Few defenders of Donald J. Trump were as vocal about voter fraud theories after his 2020 defeat as Sidney K. Powell. In high-profile appearances, often alongside other members of Trump’s legal team, she promoted conspiracies involving Venezuela, Cuba and China as well as George Soros, Hugo Chávez and the Clintons, while making baseless claims that voting machines had corrupted millions of votes.
But now Ms. Powell, who will be one of the first defendants to go on trial next week in the Georgia extortion case of Mr. Trump and 17 of his associates, is claiming through her lawyer that she did not, in fact, “represent President Trump or… “the Trump campaign” after the election.
That claim is supported by Ms. Powell’s own previous words as well as those of Mr. Trump — and there is ample video evidence that she attended press conferences, including one where Rudolph W. Giuliani, then Mr. Trump’s personal lawyer, introduced her as one of the “senior lawyers” representing Mr. Trump and his campaign.
Most of the charges in Georgia against Ms. Powell relate to her role in A Data breach at an election office in rural Coffee County, Georgia. There, the day after the Jan. 6 riots, Trump allies copied sensitive and proprietary software used in voting machines across the state in an unsuccessful hunt for voter fraud.
At a recent court hearing, Ms. Powell’s attorney, Brian T. Rafferty, said his client had “nothing to do with Coffee County.”
But a number of documents suggest otherwise, including a 392-page file compiled by the Georgia Bureau of Investigation and obtained by The New York Times. The file, a result of the agency’s investigation into the data breach, was turned over to Georgia Attorney General Chris Carr, a Republican.
It is not clear whether Mr. Carr will take action because Fulton County District Attorney Fani T. Willis has already filed racketeering charges against Ms. Powell, Mr. Trump and 17 others. Fulton’s indictment accuses them of participating in a “criminal organization” designed to undermine the election results in Georgia.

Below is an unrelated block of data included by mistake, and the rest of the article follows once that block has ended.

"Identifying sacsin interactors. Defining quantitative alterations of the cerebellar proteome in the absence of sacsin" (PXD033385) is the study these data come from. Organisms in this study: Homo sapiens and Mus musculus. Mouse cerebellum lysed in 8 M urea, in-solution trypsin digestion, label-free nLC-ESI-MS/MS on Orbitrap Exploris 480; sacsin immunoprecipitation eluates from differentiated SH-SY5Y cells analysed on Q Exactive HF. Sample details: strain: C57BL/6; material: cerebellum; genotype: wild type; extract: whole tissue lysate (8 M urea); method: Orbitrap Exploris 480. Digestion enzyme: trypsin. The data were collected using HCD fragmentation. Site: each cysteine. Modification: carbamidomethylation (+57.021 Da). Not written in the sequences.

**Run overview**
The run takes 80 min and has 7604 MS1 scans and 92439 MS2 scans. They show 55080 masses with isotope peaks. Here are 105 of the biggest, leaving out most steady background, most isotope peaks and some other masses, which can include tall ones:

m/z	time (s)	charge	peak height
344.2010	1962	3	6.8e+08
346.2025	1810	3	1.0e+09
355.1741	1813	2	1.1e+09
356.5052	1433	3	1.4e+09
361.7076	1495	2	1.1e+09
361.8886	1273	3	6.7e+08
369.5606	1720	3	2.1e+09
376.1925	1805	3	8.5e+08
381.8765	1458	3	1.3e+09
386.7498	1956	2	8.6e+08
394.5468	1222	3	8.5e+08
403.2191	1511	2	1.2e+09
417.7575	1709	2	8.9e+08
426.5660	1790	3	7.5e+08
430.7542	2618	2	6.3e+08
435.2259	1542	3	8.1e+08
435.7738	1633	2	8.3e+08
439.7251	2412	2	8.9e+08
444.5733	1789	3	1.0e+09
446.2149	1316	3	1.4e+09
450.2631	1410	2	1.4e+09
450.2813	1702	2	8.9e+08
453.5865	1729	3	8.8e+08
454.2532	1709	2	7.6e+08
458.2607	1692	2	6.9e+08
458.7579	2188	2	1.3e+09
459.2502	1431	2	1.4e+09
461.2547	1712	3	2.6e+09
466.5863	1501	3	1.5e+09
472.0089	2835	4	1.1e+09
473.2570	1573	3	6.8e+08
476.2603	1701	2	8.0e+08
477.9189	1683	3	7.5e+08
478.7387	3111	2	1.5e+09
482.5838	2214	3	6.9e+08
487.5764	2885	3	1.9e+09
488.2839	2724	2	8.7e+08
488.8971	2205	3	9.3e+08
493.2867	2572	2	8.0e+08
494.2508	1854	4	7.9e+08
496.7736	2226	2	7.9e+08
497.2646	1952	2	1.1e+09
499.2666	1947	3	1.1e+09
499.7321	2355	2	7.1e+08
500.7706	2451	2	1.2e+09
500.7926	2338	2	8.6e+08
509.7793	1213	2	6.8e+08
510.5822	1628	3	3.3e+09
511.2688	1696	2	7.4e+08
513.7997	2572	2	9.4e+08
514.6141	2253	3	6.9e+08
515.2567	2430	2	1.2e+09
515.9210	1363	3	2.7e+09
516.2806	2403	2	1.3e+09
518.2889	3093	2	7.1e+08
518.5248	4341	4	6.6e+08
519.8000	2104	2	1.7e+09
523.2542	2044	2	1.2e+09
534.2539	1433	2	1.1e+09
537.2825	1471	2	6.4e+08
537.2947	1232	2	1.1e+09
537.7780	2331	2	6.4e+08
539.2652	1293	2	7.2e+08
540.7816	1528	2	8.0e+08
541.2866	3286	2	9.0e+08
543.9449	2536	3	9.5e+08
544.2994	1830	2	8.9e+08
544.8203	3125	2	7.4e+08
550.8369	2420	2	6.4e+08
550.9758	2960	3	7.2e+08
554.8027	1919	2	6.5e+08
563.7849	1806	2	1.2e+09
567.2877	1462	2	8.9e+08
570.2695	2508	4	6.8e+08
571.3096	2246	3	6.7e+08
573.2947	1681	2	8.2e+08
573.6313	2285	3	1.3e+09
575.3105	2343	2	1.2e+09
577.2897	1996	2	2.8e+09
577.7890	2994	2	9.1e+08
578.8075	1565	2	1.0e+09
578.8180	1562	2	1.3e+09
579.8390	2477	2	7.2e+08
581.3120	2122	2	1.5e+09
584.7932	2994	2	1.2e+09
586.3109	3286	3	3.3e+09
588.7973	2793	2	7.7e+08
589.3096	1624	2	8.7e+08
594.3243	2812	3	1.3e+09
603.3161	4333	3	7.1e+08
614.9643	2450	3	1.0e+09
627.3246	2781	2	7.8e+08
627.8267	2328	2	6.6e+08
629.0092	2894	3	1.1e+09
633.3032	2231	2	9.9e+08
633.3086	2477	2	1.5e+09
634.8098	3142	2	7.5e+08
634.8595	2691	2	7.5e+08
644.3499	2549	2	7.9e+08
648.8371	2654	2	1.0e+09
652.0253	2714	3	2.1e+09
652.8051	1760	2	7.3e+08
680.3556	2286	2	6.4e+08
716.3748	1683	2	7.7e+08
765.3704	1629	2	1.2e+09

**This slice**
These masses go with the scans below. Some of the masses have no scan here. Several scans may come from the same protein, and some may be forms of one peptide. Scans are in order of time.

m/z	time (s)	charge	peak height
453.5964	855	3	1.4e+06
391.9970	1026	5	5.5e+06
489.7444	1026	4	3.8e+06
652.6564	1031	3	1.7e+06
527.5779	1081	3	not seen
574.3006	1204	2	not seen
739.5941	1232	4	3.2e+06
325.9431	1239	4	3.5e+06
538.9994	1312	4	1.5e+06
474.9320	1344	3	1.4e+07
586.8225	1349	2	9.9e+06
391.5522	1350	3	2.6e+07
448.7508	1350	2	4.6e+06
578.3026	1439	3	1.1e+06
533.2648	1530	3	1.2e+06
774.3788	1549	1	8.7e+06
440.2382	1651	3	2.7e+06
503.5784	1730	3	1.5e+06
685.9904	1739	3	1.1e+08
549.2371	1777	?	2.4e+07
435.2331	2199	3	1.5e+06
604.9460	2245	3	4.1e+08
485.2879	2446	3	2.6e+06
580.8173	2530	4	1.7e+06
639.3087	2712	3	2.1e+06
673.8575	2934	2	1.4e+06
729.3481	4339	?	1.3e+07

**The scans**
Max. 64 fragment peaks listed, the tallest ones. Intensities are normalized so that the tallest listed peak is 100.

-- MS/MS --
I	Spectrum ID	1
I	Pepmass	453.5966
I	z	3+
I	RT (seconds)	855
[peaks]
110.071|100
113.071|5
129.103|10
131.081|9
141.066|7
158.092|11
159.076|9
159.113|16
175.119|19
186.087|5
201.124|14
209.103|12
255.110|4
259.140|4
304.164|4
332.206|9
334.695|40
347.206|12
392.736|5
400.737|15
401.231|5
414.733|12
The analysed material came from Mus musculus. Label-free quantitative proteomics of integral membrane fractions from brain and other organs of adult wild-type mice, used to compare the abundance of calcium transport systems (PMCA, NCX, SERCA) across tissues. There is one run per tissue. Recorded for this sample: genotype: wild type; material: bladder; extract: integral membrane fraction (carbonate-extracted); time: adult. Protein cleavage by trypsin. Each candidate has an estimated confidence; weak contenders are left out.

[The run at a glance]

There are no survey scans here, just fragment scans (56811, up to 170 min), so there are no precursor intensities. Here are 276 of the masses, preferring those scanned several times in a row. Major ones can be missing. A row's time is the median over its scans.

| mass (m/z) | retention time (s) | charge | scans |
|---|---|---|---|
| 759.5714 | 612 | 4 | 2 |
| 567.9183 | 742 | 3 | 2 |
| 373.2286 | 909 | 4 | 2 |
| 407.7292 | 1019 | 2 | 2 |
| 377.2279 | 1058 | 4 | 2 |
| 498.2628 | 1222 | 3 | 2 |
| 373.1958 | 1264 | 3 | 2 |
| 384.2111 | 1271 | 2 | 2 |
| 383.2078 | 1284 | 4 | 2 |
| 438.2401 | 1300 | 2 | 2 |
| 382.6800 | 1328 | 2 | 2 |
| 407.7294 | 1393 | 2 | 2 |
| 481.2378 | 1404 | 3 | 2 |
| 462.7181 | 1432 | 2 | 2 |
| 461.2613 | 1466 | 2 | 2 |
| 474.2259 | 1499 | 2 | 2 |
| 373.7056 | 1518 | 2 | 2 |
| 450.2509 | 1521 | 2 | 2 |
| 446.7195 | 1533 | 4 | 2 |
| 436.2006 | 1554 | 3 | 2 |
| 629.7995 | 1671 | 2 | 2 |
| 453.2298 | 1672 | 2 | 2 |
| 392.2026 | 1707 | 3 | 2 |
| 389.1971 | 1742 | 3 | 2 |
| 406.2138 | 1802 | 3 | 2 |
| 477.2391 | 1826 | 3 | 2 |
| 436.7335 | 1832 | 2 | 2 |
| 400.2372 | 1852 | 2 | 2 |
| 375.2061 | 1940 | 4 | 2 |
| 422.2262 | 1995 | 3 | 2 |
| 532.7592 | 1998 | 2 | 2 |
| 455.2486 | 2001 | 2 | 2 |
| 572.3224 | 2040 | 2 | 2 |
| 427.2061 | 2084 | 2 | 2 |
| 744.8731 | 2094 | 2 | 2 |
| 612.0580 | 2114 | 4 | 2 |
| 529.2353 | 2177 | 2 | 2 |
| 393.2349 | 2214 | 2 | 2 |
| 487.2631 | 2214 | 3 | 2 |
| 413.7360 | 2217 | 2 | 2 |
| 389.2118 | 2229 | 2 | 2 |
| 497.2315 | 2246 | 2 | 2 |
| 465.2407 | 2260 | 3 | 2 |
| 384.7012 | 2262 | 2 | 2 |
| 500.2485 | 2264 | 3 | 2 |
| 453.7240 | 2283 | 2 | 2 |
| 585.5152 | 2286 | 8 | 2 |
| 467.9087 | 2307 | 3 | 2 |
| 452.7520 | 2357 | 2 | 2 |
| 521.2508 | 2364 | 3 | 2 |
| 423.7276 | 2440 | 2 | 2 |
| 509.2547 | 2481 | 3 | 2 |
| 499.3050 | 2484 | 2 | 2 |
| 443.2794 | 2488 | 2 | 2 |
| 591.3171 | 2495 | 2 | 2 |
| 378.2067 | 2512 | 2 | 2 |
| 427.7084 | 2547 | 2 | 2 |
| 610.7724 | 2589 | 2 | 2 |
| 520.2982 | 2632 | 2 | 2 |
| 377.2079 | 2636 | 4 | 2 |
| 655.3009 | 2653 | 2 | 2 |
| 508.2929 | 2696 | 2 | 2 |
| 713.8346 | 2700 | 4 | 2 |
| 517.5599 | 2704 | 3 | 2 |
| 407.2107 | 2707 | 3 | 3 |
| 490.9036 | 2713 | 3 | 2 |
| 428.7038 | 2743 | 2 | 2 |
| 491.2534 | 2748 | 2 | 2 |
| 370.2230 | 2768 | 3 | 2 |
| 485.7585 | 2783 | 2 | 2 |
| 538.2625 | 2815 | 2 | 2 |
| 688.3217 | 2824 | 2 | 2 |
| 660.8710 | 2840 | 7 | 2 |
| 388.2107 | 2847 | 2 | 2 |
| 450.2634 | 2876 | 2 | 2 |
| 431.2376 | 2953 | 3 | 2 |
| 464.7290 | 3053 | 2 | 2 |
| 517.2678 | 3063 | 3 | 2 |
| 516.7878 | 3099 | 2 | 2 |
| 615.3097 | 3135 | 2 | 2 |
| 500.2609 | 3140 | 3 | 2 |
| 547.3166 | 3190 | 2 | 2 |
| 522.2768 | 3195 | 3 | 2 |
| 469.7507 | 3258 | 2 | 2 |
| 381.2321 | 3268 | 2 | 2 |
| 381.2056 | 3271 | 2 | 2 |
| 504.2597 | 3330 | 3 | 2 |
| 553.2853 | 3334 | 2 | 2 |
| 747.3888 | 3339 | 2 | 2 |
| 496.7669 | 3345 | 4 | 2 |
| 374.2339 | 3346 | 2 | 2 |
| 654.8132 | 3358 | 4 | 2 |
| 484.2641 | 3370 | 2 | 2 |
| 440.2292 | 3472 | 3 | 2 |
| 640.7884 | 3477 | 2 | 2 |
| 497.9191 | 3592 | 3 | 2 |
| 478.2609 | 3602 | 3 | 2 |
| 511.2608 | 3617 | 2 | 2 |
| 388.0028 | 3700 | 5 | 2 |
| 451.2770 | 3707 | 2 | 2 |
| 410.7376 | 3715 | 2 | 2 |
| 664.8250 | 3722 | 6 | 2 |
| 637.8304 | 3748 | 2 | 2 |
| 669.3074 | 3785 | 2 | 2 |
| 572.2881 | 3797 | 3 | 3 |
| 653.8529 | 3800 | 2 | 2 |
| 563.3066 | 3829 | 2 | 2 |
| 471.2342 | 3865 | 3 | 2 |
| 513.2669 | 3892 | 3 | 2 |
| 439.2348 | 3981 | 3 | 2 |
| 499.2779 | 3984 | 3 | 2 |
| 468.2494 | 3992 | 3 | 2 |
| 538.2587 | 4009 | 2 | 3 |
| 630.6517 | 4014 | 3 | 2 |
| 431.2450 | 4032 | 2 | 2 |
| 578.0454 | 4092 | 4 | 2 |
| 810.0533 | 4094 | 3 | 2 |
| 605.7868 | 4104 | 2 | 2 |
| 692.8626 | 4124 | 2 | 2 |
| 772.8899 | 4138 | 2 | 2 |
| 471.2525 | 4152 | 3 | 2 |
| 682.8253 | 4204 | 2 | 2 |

Jury selection begins Monday in the trial of Ms. Powell and the trial of Kenneth Chesebro, a legal architect of the plan to plant fake voters for Mr. Trump in Georgia and other swing states. Ms. Powell and Mr. Chesebro demanded a speedy trial, their right under Georgia law, while Mr. Trump and most of the other defendants are likely to be tried much later.
Ms. Powell’s vow during an appearance on the Fox Business Network in 2020 to “release the Kraken,” or a trove of phantom evidence proving Mr. Trump had won, went viral after the election, although the trove never materialized. The next year, after Dominion Voting Systems sued her and a number of others for defamation, Ms. Powell’s lawyers argued that “no reasonable person would conclude” that some of her wilder statements “were actually statements of fact.”
That prompted the office of Brad Raffensperger, Georgia’s Republican secretary of state, to say “The Kraken collapses under pressure” and sparked a parody of Ms. Powell on “Saturday Night Live.”
Not everyone is convinced that their behavior resulted in a crime.
“You have to separate crazy theories from criminal conspiracies,” said Harvey Silverglate, a Boston-area attorney and civil liberties advocate who has a unique perspective: He represents John Eastman, another attorney and defendant in the case, and is fellow- Author of a 2019 book with Ms. Powell about prosecutorial overreach.
“That’s the big dividing line in this whole law enforcement process – what’s criminal and what’s crazy, or clearly false or exaggerated,” Mr. Silverglate said.
Ms. Powell, he added, is in “a tougher position” than his own client because the allegations against her go beyond the idea that she merely gave legal advice to the Trump campaign as it sought to overturn Mr. Biden’s victory . But Mr. Silverglate also said he did not believe prosecutors would secure a conviction in the Georgia case or in the three other criminal cases against Mr. Trump in New York, Florida and Washington, given how politicized the trials will be.
“I think in every jurisdiction — even Washington, D.C. — there will be at least one holdout,” he said.
Ms. Powell is a North Carolina native and former Democrat who spent a decade as a federal prosecutor in Texas and Virginia before starting her own defense practice.